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Who Gets COBRA and for How Long?

Our marketing professionals tell us that readership tends to fall off slightly prior to three-day weekends. As a result, in observance of Veterans Day, we have reposted educational material below with edits and updates as appropriate. We’ll see you next week with a new topic.

A recent client experience motivated us to tape another video on COBRA, an acronym for the Consolidated Omnibus Reconciliation Act of 1986. COBRA is the temporary extension of group coverage at the expense of the former employee and/or family members. Today’s video addresses federal law which applies to groups of 20 or more employees. Smaller employers are subject to state law informally referred to as “mini-COBRA.”

Our client retired and should have gone on Medicare. Unfortunately, he mistakenly believed that he had to elect COBRA for his younger wife and children to be entitled to COBRA. That is not correct. Each member of the family has his or her own right to elect COBRA without regard to what the worker or any other member of the family chooses.

Another common misconception relates to the length of COBRA. Under the federal law, a worker and the worker’s dependents are allowed up to 18 months of COBRA due to separation from the employer. In case of divorce, death of a spouse, or the worker transitioning onto Medicare, dependents are allowed up to 36 months of COBRA. Although we haven’t carefully studied the legislative history of COBRA, we believe the assumption was that the dislodged worker would be seeking reemployment whereas a newly divorced individual, a new widow or much younger spouse who might not have been employed, would need a longer period to adjust to the loss of coverage.

It is always helpful to remember the original purpose of COBRA. Back in the 80’s, individual coverage was medically underwritten so job loss could result in members of a family not having access to coverage due to pre-existing conditions. The cost of COBRA varies because plans vary. Richer plans will have higher premiums than less generous plans. The COBRA premium consists of the full, unsubsidized cost of the plan plus a maximum administrative fee of 2%. For years, COBRA premiums were always at the former employee’s or dependent’s expense. Although this remains true today, COBRA is often also used as a “perk” in separation packages and premiums are subsidized by the former employer for some period of time.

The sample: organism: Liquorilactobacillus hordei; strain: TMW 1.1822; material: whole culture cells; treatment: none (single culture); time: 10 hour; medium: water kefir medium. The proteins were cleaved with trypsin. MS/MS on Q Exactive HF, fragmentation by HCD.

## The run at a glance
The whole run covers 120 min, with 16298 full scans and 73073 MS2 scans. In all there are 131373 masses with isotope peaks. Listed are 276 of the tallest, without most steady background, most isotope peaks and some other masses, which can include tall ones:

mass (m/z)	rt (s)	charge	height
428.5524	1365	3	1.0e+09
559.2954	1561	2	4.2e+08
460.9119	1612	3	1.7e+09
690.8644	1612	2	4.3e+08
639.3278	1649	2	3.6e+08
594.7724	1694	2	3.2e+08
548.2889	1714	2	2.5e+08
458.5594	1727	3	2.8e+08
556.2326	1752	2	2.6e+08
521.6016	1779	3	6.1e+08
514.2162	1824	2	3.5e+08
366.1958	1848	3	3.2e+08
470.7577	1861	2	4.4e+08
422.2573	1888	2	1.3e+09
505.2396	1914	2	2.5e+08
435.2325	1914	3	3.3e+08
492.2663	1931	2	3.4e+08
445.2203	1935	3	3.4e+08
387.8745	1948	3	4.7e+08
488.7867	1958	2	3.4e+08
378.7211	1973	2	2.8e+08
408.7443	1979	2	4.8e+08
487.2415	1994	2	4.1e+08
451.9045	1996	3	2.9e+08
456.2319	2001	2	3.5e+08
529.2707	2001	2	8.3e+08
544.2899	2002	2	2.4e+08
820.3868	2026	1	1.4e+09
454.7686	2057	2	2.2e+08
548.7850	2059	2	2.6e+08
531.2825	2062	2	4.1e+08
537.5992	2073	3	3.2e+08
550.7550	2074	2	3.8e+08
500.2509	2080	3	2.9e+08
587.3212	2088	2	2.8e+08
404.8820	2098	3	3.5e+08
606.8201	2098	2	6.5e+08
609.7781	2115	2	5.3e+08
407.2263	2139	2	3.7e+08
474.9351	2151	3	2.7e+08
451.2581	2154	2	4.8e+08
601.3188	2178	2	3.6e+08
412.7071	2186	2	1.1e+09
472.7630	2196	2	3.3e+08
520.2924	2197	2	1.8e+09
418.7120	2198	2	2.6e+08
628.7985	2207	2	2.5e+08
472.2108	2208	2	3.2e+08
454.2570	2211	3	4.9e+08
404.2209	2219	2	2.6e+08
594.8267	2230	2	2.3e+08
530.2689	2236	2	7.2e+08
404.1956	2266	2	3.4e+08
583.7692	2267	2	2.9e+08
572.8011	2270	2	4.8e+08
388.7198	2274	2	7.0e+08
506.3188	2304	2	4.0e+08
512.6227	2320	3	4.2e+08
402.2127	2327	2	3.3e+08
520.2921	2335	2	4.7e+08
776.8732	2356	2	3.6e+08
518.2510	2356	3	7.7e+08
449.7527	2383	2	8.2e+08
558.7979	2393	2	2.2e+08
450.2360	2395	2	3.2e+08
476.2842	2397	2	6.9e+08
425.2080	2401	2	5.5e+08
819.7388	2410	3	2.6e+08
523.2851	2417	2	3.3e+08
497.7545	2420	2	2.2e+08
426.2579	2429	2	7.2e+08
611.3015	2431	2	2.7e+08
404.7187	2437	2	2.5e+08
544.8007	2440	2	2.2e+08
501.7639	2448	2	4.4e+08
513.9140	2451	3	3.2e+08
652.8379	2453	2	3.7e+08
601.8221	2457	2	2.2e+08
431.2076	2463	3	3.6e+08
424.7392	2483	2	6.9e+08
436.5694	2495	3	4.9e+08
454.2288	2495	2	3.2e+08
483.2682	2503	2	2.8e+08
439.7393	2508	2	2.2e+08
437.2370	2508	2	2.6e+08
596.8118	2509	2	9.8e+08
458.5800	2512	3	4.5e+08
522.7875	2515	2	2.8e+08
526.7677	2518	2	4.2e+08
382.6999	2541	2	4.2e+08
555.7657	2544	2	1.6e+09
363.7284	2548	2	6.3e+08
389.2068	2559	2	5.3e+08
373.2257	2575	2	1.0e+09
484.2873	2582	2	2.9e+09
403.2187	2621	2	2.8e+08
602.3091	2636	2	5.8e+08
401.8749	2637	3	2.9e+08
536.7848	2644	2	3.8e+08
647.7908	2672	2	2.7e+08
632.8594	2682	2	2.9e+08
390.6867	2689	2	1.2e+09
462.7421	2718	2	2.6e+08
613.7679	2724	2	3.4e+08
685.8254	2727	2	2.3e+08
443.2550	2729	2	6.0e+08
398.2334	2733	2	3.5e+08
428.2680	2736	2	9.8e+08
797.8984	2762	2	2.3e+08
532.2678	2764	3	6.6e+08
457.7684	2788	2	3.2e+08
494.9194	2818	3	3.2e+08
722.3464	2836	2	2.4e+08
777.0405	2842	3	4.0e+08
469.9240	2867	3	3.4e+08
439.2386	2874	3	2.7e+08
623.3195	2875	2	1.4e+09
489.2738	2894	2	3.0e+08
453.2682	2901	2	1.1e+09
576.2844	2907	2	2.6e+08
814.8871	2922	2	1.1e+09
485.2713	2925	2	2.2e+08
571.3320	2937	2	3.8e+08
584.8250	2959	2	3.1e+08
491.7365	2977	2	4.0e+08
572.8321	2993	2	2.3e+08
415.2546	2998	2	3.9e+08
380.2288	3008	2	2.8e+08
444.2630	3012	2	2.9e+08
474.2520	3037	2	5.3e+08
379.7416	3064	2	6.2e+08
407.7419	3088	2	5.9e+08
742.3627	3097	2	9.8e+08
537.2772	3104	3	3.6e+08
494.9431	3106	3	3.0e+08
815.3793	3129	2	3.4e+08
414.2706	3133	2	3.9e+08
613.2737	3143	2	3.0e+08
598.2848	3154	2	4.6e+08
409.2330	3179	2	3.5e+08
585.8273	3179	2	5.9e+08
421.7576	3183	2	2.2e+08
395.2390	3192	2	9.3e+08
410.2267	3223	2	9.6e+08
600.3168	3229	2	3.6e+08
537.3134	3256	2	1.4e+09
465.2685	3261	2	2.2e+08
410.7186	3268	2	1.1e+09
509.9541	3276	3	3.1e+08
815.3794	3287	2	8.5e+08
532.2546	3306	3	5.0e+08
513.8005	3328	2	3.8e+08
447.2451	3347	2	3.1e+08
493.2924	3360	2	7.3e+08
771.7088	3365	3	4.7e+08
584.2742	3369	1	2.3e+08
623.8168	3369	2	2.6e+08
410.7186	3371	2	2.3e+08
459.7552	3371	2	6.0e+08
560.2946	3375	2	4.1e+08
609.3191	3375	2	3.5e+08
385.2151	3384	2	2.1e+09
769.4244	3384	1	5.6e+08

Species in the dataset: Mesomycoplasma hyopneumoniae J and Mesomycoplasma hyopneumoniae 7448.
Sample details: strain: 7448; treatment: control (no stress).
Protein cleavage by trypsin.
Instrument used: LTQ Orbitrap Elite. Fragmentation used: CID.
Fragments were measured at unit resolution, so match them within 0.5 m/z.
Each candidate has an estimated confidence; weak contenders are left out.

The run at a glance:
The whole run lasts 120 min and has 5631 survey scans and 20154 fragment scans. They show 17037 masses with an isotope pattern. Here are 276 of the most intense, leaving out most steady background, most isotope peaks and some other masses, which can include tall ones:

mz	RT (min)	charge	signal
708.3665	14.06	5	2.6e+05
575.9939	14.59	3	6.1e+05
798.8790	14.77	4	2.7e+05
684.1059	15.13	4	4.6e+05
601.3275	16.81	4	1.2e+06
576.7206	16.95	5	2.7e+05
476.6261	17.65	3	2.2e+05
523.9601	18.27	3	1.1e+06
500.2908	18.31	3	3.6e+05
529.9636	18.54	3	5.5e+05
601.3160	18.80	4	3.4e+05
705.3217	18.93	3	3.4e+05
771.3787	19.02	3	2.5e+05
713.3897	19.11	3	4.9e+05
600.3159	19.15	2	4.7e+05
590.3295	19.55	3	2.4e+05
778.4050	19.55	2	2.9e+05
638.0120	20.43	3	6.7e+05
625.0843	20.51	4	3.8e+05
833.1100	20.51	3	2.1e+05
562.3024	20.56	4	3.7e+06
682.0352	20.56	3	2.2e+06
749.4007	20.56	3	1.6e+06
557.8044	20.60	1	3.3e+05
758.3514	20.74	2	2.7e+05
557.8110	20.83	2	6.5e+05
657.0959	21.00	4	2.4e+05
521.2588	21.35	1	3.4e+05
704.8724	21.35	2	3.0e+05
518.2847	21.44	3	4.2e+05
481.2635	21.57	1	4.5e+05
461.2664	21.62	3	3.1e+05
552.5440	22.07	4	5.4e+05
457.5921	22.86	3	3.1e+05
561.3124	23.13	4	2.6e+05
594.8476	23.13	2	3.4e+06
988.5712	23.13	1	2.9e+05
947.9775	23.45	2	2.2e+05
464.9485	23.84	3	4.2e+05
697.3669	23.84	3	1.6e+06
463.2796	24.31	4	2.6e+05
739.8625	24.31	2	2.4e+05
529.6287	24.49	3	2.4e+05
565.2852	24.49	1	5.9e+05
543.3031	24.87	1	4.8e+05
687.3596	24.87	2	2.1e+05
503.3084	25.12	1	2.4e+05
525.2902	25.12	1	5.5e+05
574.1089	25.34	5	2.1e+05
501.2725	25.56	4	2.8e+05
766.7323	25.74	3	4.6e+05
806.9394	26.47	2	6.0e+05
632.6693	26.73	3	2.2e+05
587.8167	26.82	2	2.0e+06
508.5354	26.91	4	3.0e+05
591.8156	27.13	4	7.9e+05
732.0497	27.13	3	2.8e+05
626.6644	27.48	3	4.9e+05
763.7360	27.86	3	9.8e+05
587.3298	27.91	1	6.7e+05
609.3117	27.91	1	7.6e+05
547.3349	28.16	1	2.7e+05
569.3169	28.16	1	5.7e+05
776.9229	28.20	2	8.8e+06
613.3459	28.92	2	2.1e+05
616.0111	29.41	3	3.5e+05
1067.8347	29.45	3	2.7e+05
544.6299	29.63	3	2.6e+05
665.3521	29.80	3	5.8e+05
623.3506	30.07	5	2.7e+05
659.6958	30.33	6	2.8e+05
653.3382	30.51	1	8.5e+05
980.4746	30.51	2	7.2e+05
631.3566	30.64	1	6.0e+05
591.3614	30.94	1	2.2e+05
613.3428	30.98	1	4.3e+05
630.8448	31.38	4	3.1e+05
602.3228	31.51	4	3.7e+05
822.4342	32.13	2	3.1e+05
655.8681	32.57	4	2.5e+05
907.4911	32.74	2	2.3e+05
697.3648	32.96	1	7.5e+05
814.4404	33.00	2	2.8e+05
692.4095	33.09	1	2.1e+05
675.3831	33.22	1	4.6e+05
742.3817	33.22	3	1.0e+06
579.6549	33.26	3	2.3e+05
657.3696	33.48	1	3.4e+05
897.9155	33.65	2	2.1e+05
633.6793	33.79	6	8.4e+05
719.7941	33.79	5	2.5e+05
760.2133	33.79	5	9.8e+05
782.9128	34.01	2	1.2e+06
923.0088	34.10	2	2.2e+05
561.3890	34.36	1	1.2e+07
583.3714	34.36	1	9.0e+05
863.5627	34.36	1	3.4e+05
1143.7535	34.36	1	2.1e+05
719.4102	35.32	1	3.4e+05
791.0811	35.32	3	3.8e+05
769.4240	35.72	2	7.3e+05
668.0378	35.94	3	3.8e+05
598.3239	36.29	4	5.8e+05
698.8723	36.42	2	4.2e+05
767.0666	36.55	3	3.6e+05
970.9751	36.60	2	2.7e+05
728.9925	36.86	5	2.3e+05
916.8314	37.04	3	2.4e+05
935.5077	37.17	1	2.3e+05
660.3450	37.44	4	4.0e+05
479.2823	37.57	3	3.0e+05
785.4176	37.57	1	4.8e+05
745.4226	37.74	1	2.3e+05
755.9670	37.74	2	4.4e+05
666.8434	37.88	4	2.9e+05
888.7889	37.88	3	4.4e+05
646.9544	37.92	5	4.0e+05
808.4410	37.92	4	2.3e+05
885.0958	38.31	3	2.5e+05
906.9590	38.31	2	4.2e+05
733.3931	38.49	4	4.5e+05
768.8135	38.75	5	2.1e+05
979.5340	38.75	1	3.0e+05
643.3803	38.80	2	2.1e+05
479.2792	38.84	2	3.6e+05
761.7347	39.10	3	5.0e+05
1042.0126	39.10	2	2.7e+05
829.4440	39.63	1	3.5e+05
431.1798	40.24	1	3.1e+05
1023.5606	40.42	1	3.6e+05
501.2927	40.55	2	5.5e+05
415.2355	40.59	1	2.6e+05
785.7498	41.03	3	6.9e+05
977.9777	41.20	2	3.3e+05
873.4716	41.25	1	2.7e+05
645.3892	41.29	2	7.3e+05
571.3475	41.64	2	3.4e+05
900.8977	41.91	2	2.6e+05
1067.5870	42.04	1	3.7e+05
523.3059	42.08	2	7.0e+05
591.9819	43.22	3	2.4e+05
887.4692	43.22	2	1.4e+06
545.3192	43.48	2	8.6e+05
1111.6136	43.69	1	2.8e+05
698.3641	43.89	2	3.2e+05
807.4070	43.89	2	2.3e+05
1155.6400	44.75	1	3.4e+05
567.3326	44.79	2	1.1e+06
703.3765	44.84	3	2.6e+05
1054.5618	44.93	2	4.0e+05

Finally, those who are applying for Social Security Disability Income (SSDI) are eligible to remain on COBRA for up to 29 months. I didn’t mention this in the video but the purpose of the 29 months is to bridge the gap from the former employer’s coverage to Medicare eligibility which is associated with receiving SSDI.

Sadly, if our client had come to us just several months earlier, he wouldn’t have missed his Special Enrollment Period for Medicare Part B and be subject to lifetime premium penalties. The former employer intended the subsidized COBRA to be a benefit, but this misplaced generosity backfired.

Coverage in the U.S. is absurdly complex. It is best to understand that and plan ahead to keep yourself and your family properly protected.

Thanks for watching and spread the word.